In the NorthEast region of the United States, there is a range of speciality centers for myeloma, several oncology centers treating myeloma patients, incredible support groups being hosted, and HealthTree Myeloma Coaches who support and connect with patients. All of their efforts are powerful and helpful. What then would happen if we all joined together to increase networking and further myeloma research together?
The Myeloma Crowd Community by HealthTree is proud to announce the launch of their NorthEast Myeloma Community Chapter, whose mission is to connect, support, and educate myeloma patients and caregivers in this geographic area. Throughout the year, we will network with local myeloma specialists, hear about Myeloma Crowd by HealthTree resources for the myeloma community, and learn from other experts in fields such as exercise and nutrition in the area.
This Chapter will meet monthly on the second Thursday of every month at 6:30 PM Eastern, starting on March 10th. The launch will highlight a specialized analysis of the myeloma patients in the area, as well as a presentation from Myeloma Crowd by HealthTree founder Jenny Ahlstrom who will share with us the different programs and resources that our team has worked hard to make possible for the myeloma community.
In this meeting, you can meet many others in your area who are going through their own myeloma journey. Whether you are a caregiver or patient, you are welcome to join us and help build a strong NorthEast Myeloma Crowd Community.
Hear below from some of the HealthTree Myeloma Coaches who have worked hard to make this chapter a reality:
My name is Jeff Adamson and I am soon to be 66 years old. I wanted to help create this new chapter because I want to continue to be part of a larger myeloma community. I find wonderful support from other myeloma patients and eventually I hope we can all meet in person once or twice a year.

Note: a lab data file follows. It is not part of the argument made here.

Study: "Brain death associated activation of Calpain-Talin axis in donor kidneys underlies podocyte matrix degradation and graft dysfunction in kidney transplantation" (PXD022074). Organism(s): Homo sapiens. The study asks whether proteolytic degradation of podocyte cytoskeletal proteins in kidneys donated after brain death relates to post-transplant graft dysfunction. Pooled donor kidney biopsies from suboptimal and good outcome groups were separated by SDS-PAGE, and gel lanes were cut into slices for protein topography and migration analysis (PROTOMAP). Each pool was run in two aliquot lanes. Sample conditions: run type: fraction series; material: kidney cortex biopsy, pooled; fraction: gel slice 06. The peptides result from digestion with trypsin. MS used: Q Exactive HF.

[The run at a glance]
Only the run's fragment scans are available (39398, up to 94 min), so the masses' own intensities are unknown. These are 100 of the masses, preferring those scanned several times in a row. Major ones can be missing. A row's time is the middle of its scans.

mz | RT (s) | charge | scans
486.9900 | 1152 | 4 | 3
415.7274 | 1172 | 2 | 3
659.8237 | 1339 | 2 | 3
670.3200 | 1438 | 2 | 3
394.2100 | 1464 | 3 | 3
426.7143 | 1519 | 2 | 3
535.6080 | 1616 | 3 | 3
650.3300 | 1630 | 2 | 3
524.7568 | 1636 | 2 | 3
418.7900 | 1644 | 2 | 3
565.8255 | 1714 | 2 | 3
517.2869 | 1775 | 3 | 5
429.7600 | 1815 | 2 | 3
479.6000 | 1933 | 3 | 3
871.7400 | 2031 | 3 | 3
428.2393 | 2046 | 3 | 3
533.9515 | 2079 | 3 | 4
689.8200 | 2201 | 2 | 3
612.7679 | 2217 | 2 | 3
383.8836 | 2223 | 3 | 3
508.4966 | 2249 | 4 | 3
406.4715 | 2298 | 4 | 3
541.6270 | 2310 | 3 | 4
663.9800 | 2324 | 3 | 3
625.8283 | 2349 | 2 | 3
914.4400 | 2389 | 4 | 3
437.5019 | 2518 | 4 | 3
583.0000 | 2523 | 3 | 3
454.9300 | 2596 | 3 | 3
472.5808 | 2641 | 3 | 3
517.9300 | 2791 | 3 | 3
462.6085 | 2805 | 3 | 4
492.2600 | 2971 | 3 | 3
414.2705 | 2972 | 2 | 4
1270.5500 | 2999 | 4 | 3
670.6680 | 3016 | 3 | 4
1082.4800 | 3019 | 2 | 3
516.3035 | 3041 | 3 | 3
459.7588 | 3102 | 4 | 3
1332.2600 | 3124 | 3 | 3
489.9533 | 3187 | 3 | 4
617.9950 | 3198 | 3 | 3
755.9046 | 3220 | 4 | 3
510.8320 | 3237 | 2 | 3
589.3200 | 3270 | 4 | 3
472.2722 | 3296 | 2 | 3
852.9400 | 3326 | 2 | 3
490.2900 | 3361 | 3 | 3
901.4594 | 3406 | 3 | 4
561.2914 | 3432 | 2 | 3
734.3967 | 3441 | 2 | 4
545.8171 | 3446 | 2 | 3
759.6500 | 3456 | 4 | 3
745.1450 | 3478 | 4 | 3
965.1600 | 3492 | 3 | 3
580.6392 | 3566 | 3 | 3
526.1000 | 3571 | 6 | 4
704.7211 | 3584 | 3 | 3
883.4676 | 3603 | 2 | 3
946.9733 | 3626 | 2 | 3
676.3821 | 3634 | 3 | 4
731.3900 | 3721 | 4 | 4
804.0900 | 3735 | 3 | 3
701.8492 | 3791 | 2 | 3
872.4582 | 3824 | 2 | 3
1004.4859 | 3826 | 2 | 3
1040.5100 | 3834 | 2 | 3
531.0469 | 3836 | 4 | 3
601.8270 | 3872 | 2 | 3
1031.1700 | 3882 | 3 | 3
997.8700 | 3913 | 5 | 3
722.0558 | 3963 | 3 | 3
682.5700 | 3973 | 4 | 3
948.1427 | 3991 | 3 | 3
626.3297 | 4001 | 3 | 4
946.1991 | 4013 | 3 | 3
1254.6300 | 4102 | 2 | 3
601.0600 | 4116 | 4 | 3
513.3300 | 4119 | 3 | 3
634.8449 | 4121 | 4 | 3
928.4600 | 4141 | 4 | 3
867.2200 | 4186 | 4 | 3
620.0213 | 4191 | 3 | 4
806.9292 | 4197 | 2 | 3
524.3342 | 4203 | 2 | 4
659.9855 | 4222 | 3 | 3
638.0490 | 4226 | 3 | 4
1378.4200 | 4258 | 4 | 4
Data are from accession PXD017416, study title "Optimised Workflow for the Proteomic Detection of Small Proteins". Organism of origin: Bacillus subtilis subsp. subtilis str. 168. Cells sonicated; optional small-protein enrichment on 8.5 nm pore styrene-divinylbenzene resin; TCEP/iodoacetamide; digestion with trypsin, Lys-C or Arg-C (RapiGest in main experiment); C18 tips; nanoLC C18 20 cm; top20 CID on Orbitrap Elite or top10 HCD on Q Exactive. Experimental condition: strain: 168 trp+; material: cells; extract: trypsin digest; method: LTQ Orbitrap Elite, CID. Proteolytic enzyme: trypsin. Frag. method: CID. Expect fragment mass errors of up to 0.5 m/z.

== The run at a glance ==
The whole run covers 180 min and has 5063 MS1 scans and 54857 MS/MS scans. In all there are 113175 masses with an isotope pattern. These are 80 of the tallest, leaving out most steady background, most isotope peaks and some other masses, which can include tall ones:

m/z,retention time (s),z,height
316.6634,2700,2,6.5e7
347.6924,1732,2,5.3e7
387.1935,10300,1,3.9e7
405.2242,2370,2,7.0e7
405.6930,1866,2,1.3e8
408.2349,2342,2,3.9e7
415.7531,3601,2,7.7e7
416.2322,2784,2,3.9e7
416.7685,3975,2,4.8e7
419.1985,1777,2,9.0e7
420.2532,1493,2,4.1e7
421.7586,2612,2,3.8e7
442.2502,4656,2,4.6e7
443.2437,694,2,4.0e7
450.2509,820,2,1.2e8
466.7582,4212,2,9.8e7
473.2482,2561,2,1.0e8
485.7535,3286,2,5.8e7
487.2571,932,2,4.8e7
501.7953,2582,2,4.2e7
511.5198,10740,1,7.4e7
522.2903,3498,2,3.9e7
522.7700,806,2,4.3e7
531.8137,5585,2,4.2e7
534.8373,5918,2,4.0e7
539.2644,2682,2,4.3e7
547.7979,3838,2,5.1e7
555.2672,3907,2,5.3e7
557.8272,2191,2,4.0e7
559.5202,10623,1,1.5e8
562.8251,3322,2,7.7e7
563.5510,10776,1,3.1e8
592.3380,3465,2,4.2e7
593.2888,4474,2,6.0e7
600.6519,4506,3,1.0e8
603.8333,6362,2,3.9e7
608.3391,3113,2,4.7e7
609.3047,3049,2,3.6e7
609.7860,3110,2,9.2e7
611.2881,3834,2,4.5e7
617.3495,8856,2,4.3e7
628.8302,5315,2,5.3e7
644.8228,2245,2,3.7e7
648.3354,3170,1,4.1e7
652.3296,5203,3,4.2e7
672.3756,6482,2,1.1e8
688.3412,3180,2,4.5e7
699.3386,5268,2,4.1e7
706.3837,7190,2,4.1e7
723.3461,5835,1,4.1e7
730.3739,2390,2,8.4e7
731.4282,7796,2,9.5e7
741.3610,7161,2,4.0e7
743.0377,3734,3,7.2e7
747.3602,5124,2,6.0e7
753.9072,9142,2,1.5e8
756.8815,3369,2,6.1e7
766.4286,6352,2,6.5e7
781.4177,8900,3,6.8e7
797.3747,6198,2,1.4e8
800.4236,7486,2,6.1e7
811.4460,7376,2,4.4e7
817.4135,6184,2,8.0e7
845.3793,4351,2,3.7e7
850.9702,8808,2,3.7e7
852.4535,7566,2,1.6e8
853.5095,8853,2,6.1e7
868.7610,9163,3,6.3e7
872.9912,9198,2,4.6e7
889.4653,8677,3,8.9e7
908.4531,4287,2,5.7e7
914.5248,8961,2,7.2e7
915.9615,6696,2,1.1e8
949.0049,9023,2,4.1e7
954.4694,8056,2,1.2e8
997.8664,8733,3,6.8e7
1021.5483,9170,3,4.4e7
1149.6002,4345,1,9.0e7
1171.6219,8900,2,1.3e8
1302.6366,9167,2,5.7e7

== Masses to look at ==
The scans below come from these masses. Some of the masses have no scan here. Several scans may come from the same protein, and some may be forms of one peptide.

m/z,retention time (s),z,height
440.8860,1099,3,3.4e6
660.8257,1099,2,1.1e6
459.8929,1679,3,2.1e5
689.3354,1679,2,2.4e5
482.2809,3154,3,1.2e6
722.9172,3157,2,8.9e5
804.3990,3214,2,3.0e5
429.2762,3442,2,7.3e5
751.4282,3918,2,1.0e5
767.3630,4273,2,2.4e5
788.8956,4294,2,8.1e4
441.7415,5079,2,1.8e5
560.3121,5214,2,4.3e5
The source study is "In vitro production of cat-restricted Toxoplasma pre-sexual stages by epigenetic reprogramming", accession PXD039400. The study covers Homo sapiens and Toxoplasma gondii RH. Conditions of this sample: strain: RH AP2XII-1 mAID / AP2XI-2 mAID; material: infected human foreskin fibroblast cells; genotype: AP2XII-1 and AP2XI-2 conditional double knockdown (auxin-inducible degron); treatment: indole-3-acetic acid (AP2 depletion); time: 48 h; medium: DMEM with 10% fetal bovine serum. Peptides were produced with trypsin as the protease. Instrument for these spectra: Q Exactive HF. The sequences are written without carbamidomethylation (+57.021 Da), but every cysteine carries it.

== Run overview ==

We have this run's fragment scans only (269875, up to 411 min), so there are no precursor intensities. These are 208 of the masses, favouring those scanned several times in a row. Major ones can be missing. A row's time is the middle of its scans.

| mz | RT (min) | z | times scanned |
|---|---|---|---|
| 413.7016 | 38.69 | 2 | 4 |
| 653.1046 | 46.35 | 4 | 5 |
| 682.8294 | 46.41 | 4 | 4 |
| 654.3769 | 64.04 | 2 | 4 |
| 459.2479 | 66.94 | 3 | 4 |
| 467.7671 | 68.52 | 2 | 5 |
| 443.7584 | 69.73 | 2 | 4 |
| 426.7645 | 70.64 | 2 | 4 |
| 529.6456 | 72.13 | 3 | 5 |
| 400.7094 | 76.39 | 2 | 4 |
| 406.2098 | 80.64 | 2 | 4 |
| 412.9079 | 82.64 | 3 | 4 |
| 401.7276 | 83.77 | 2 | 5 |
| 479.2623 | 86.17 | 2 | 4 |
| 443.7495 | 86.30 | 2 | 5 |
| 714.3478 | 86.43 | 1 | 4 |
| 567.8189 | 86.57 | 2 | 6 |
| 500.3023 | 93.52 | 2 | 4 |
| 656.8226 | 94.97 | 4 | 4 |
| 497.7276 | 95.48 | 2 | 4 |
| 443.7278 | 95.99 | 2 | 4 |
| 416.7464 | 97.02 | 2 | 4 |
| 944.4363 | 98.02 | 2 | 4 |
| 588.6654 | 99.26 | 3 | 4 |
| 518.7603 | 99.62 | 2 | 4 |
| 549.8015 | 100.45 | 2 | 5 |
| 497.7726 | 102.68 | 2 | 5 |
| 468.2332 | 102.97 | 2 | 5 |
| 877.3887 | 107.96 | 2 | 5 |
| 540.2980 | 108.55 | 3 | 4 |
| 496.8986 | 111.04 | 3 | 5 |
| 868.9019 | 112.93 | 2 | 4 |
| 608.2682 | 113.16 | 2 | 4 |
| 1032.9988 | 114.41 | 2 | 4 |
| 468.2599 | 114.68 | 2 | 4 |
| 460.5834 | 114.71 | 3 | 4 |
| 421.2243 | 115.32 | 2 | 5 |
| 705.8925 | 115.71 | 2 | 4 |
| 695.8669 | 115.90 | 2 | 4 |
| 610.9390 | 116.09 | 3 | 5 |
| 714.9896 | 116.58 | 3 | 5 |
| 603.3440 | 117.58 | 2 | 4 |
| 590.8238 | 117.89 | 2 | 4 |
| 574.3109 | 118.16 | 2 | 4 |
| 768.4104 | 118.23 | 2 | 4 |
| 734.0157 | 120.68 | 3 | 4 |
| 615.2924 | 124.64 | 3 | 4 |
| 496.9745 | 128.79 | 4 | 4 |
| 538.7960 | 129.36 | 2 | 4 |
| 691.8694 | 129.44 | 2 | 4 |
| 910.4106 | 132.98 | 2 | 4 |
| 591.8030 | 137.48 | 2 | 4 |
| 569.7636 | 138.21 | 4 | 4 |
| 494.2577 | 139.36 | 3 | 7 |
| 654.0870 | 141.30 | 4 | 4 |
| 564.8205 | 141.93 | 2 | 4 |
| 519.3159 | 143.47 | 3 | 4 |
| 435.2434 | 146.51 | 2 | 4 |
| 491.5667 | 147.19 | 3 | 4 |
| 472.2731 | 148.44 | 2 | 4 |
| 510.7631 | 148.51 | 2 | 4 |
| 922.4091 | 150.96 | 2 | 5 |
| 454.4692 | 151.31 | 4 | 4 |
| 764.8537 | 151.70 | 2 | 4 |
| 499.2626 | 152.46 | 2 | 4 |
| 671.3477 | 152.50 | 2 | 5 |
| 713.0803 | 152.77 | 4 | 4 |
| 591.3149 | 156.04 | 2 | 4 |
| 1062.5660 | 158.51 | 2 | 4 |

I was diagnosed with multiple myeloma and Chronic Kidney Disease in July of 2016. I went through induction therapy starting in August of 2016, then had my stem cells harvested in early December of that year. I had a successful Stem Cell Transplant at Dana Farber in January of 2017. I have been on Revlimid and Velcade maintenance since May of 2017 but recently switched out Velcade for Ninlaro. I am currently MRD negative. Prior to getting myeloma, I was sales manager for a small tooling distributor and enjoyed traveling around the country working with customers. I retired in the fall of 2018 to care for my wife who had been diagnosed with metastatic breast cancer. I have 2 adult sons, one is a student and lives at home, the other is an underwriter and lives about 90 minutes away.
I enjoy making music, playing golf, and hiking with my dog Moose. I got involved with the Myeloma Crowd by HealthTree coaching program a couple of years ago because I really wanted to give back to the myeloma community. When I was first diagnosed, I was so overwhelmed and didn’t know where to turn to for information or support. Eventually, I found the Myeloma Crowd by HealthTree and got the information and support I so needed. I want to make sure anyone with multiple myeloma has someone to turn to for help and guidance or just to talk about their journey.